If you need to save, store or modify results of an iteration, then
loop is probably the most legible and efficient construct to
use. Some Lisp programmers avoid loop because it does not
"look like lisp". Loop is nevertheless a convenient and very powerful
facility. After 10 minutes of working with do, most Lisp
programmers are glad to have loop around!
Provide them. Document overall functionality and explain sections of
code that are a bit tricky (you will forget how you implemented
something in about 2 week's time.) Lisp provides two different types
of comments. The semi-colon ; introduces a line-oriented
comment. Lisp ignores whatever follows a semi-colon until the end of
the line that the semi-colon is on. The semi-colon does not have to
be the first character in the line. Here are two examples:
; this is a comment
(abs x) ; need absolute value here!
By convention, Lisp programmers distinguish between one, two or three
semi-colon comments. A comment introduced by a single semi-colon
explains code on the same line as the comment. Two semi-colons mean
that the comment is a description about the state of the program at
that point, or an explanation of the next section of code. A two
semi-colon comment should start at the same indentation column as the
code it documents. A three semi-colon comment provides a global
explanation and always starts at the left margin. Here is an example
containing all three types:
;;; the next 20 functions do various sorts of frobbing
(defun frob1 (num)
;; return double frob of num
(let ((tmp (random num))) ; breaks if 0, fix!
(double-frob tmp num :with-good-luck t)))
Block comments are made by placing text within #| and
|#. Lisp ignores anything between the balancing delimiters no matter how
may lines of text are included. #| |# pairs are often used to comment
out large sections of program code in a file or function. For
;;; i think this function is obsolete.
(defun frob2 (list)
(frob-aux (first list)))
comments out a function definition that is no longer used.
Formatting and Indentation
Poorly formatted Lisp code is difficult to read. The most important
prerequisite for legible Lisp code is a simple, consistent style of
indentation. Some text editors, such as Emacs or Fred, understand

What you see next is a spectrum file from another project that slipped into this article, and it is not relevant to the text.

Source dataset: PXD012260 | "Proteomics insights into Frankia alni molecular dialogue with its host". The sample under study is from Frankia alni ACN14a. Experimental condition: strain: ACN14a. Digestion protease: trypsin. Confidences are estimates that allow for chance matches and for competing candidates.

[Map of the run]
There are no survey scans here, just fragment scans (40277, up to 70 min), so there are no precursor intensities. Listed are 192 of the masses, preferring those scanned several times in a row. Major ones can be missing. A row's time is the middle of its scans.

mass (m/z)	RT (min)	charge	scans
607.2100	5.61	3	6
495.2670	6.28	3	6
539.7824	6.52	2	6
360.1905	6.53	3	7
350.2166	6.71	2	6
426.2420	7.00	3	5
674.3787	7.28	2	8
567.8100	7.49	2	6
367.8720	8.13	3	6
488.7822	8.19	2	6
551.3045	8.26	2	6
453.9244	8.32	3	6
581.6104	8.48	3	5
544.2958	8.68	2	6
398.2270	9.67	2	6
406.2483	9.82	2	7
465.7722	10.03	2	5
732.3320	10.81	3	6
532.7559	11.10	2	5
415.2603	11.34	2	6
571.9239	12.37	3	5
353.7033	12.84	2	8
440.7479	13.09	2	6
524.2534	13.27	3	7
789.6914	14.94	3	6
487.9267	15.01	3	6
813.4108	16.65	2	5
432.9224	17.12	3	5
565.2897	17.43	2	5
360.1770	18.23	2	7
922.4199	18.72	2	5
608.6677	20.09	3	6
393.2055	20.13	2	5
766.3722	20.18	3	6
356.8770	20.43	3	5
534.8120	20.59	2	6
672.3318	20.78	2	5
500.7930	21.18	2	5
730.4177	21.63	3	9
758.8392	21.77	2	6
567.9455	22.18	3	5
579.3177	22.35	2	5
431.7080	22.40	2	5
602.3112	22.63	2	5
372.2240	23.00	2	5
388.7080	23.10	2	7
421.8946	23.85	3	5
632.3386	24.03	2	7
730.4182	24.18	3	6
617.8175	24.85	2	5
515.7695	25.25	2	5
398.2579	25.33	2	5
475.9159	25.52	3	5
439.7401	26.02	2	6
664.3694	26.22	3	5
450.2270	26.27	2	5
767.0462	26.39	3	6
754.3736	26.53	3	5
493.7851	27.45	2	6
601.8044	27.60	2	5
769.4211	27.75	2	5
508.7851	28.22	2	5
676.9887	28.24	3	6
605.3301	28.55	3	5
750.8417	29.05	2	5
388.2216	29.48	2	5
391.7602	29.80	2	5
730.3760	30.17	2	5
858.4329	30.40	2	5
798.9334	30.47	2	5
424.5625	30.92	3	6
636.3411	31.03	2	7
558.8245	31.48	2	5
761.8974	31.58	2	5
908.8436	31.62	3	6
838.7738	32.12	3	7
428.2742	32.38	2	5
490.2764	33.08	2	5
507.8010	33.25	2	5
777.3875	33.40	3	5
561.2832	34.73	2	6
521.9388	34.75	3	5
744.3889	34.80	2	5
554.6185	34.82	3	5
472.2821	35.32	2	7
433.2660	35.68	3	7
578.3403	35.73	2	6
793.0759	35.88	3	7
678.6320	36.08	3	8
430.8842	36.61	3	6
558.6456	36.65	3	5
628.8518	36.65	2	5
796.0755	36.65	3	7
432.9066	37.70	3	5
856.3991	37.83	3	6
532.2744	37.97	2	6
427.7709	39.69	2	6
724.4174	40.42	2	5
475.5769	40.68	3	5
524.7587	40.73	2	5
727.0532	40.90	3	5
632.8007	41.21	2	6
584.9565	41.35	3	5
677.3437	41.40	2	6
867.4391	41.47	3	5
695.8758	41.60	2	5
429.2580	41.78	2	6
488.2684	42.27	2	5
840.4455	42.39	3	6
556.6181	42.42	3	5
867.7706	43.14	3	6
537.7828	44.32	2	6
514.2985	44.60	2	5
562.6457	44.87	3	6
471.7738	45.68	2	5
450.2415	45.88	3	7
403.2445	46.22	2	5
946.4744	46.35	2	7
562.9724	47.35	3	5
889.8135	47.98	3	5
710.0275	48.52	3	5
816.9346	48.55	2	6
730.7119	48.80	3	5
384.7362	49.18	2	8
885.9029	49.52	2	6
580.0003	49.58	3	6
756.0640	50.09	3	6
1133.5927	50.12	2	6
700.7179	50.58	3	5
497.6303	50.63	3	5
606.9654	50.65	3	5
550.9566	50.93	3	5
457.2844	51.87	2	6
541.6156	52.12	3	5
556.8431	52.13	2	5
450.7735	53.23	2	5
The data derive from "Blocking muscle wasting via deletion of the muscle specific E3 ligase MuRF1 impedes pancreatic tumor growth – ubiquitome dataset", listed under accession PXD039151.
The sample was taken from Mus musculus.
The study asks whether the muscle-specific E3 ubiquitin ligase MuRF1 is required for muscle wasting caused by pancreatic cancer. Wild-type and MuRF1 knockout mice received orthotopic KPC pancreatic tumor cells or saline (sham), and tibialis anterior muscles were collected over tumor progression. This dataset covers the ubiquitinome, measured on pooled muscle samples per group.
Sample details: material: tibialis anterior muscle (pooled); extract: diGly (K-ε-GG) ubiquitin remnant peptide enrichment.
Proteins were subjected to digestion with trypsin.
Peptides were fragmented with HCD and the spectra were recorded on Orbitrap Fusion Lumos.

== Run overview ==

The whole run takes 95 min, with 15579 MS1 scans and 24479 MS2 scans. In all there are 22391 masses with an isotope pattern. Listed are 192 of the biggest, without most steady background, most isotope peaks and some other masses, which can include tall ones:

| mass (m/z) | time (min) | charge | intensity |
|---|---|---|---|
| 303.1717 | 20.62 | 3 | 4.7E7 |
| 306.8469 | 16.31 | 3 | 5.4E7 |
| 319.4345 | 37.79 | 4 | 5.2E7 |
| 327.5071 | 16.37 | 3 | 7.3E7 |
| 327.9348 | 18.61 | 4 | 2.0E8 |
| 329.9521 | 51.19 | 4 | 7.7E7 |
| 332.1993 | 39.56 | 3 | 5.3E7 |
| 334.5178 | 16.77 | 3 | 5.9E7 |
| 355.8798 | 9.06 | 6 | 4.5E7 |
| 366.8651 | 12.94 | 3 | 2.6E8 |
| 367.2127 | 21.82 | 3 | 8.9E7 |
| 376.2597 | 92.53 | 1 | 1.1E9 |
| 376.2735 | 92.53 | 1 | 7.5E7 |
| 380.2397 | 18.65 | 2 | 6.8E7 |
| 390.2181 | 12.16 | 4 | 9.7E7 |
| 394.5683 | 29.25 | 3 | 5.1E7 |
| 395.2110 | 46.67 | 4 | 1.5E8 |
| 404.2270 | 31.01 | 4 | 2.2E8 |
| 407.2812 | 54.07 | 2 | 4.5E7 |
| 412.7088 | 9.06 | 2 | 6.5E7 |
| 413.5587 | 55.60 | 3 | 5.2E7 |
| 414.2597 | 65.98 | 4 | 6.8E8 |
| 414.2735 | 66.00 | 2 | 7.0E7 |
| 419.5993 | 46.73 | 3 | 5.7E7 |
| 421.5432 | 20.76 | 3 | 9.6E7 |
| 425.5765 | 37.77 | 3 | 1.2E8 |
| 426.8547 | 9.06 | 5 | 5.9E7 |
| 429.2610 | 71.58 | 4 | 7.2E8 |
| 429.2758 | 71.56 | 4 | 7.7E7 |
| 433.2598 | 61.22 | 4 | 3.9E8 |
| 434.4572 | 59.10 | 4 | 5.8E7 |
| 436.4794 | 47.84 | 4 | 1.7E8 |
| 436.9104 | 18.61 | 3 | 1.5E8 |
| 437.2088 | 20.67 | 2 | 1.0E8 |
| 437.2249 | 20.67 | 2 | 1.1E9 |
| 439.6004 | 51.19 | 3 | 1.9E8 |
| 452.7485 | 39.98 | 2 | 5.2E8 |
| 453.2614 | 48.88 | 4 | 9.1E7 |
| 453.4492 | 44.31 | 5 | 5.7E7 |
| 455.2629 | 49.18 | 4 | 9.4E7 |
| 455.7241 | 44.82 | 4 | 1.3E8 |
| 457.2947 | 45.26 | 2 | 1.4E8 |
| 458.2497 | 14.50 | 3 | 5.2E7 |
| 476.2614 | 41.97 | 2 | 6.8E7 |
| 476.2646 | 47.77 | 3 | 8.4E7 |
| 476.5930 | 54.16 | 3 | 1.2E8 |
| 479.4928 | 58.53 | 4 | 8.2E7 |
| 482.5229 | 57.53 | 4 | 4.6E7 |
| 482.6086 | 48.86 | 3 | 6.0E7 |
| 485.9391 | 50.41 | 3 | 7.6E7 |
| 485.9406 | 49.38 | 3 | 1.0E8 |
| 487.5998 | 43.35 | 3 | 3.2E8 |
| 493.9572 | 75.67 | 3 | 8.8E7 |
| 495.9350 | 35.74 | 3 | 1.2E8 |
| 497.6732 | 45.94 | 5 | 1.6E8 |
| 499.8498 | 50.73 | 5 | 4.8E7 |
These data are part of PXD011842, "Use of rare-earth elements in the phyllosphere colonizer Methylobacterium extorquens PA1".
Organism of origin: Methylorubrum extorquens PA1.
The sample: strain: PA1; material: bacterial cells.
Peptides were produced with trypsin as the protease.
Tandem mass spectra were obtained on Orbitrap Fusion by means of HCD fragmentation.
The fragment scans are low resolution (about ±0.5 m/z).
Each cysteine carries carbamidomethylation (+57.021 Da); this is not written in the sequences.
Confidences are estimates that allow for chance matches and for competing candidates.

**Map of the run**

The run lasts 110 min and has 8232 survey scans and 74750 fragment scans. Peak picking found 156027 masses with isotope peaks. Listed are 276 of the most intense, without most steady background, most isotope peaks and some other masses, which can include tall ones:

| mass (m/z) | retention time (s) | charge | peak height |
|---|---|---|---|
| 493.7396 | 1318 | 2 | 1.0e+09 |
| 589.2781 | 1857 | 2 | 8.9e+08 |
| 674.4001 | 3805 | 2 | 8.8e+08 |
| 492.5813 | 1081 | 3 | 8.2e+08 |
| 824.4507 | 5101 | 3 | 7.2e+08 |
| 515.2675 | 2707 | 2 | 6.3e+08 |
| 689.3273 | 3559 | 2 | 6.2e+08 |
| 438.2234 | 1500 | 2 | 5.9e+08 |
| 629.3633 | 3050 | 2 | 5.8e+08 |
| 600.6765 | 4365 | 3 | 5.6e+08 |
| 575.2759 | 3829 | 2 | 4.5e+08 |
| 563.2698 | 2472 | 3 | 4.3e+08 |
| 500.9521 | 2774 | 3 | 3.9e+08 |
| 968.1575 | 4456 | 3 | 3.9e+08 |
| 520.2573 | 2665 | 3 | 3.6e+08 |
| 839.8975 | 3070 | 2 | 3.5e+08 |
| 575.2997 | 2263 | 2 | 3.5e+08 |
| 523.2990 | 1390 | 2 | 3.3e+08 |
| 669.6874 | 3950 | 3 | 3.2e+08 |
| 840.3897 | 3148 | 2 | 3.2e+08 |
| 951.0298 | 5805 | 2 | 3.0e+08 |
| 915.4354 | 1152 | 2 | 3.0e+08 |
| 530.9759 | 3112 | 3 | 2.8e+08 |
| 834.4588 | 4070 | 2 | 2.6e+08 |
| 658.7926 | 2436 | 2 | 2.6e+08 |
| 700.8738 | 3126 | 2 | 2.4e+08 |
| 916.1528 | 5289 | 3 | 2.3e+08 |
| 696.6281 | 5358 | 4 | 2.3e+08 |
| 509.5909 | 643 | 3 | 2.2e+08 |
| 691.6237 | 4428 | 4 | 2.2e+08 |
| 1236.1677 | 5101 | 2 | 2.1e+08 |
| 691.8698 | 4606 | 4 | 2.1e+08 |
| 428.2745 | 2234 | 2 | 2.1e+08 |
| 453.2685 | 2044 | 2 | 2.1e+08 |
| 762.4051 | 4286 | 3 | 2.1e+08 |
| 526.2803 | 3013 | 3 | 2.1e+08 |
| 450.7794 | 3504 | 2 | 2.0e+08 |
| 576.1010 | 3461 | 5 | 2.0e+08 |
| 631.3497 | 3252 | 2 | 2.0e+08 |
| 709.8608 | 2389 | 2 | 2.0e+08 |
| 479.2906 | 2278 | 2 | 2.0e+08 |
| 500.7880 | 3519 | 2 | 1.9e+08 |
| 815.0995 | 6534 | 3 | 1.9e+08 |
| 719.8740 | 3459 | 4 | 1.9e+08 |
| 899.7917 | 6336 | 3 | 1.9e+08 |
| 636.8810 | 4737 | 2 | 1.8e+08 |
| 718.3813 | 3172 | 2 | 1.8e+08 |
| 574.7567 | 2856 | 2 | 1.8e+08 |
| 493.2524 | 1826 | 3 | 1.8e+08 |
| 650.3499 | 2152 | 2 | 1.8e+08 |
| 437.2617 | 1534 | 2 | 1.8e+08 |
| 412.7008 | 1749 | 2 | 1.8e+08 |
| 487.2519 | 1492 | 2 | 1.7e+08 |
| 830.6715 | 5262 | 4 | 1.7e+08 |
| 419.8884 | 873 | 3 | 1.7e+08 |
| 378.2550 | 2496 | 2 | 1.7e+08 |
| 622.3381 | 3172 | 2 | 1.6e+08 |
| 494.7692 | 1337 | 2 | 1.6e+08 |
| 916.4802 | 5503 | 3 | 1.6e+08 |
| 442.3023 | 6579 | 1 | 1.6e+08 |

Lisp syntax and will automatically perform this task for you. Other
text editors, such as NeXTStep's Edit.app, have no understanding of
Lisp beyond parentheses matching. Even if you use a text editor that
cannot perform Lisp indentation, you should take the time to format
your code properly. Here are a few simple rules to follow:
- If your editor supports multiple fonts, always display Lisp code in a
fixed-width family like Courier.
- Avoid writing lines longer than 70 characters. Don't assume your
reader can shape a window as large as you can, and wrap-around text is
almost impossible to read on hard-copy.
- Indent forms in the body of a defun, defmacro or
let clause two spaces to the right of the column in which the
clause starts. In the following example, both forms in the
defun are indented two columns. The forms in the body of the
let are indented two columns to the right of where the let
(defun foo (a b &aux c)
(setf c (* a b))
(let ((d 1)
(e (if (zerop b) t nil)))
(check-compatibility d c)
(foo-aux a b c d e)))
- If the arguments to a function occupy more than a single line, indent
subsequent lines to the same column position as the first argument. In the
following example the indentation clearly shows that there are three arguments
(setf s (compute-closure this-function
(list other-function my-method)
- Don't use tab to indent and don't close parenthesis on a single line. C
style formatting looks silly in Lisp. The example code:
(defun my_Foo (x)
(let ((y (* x 5))
(values y x)
looks much better (to a Lisp programmer) when formatted so:
(defun my-foo (x)
(let ((y (* x 5)))
(values y x)))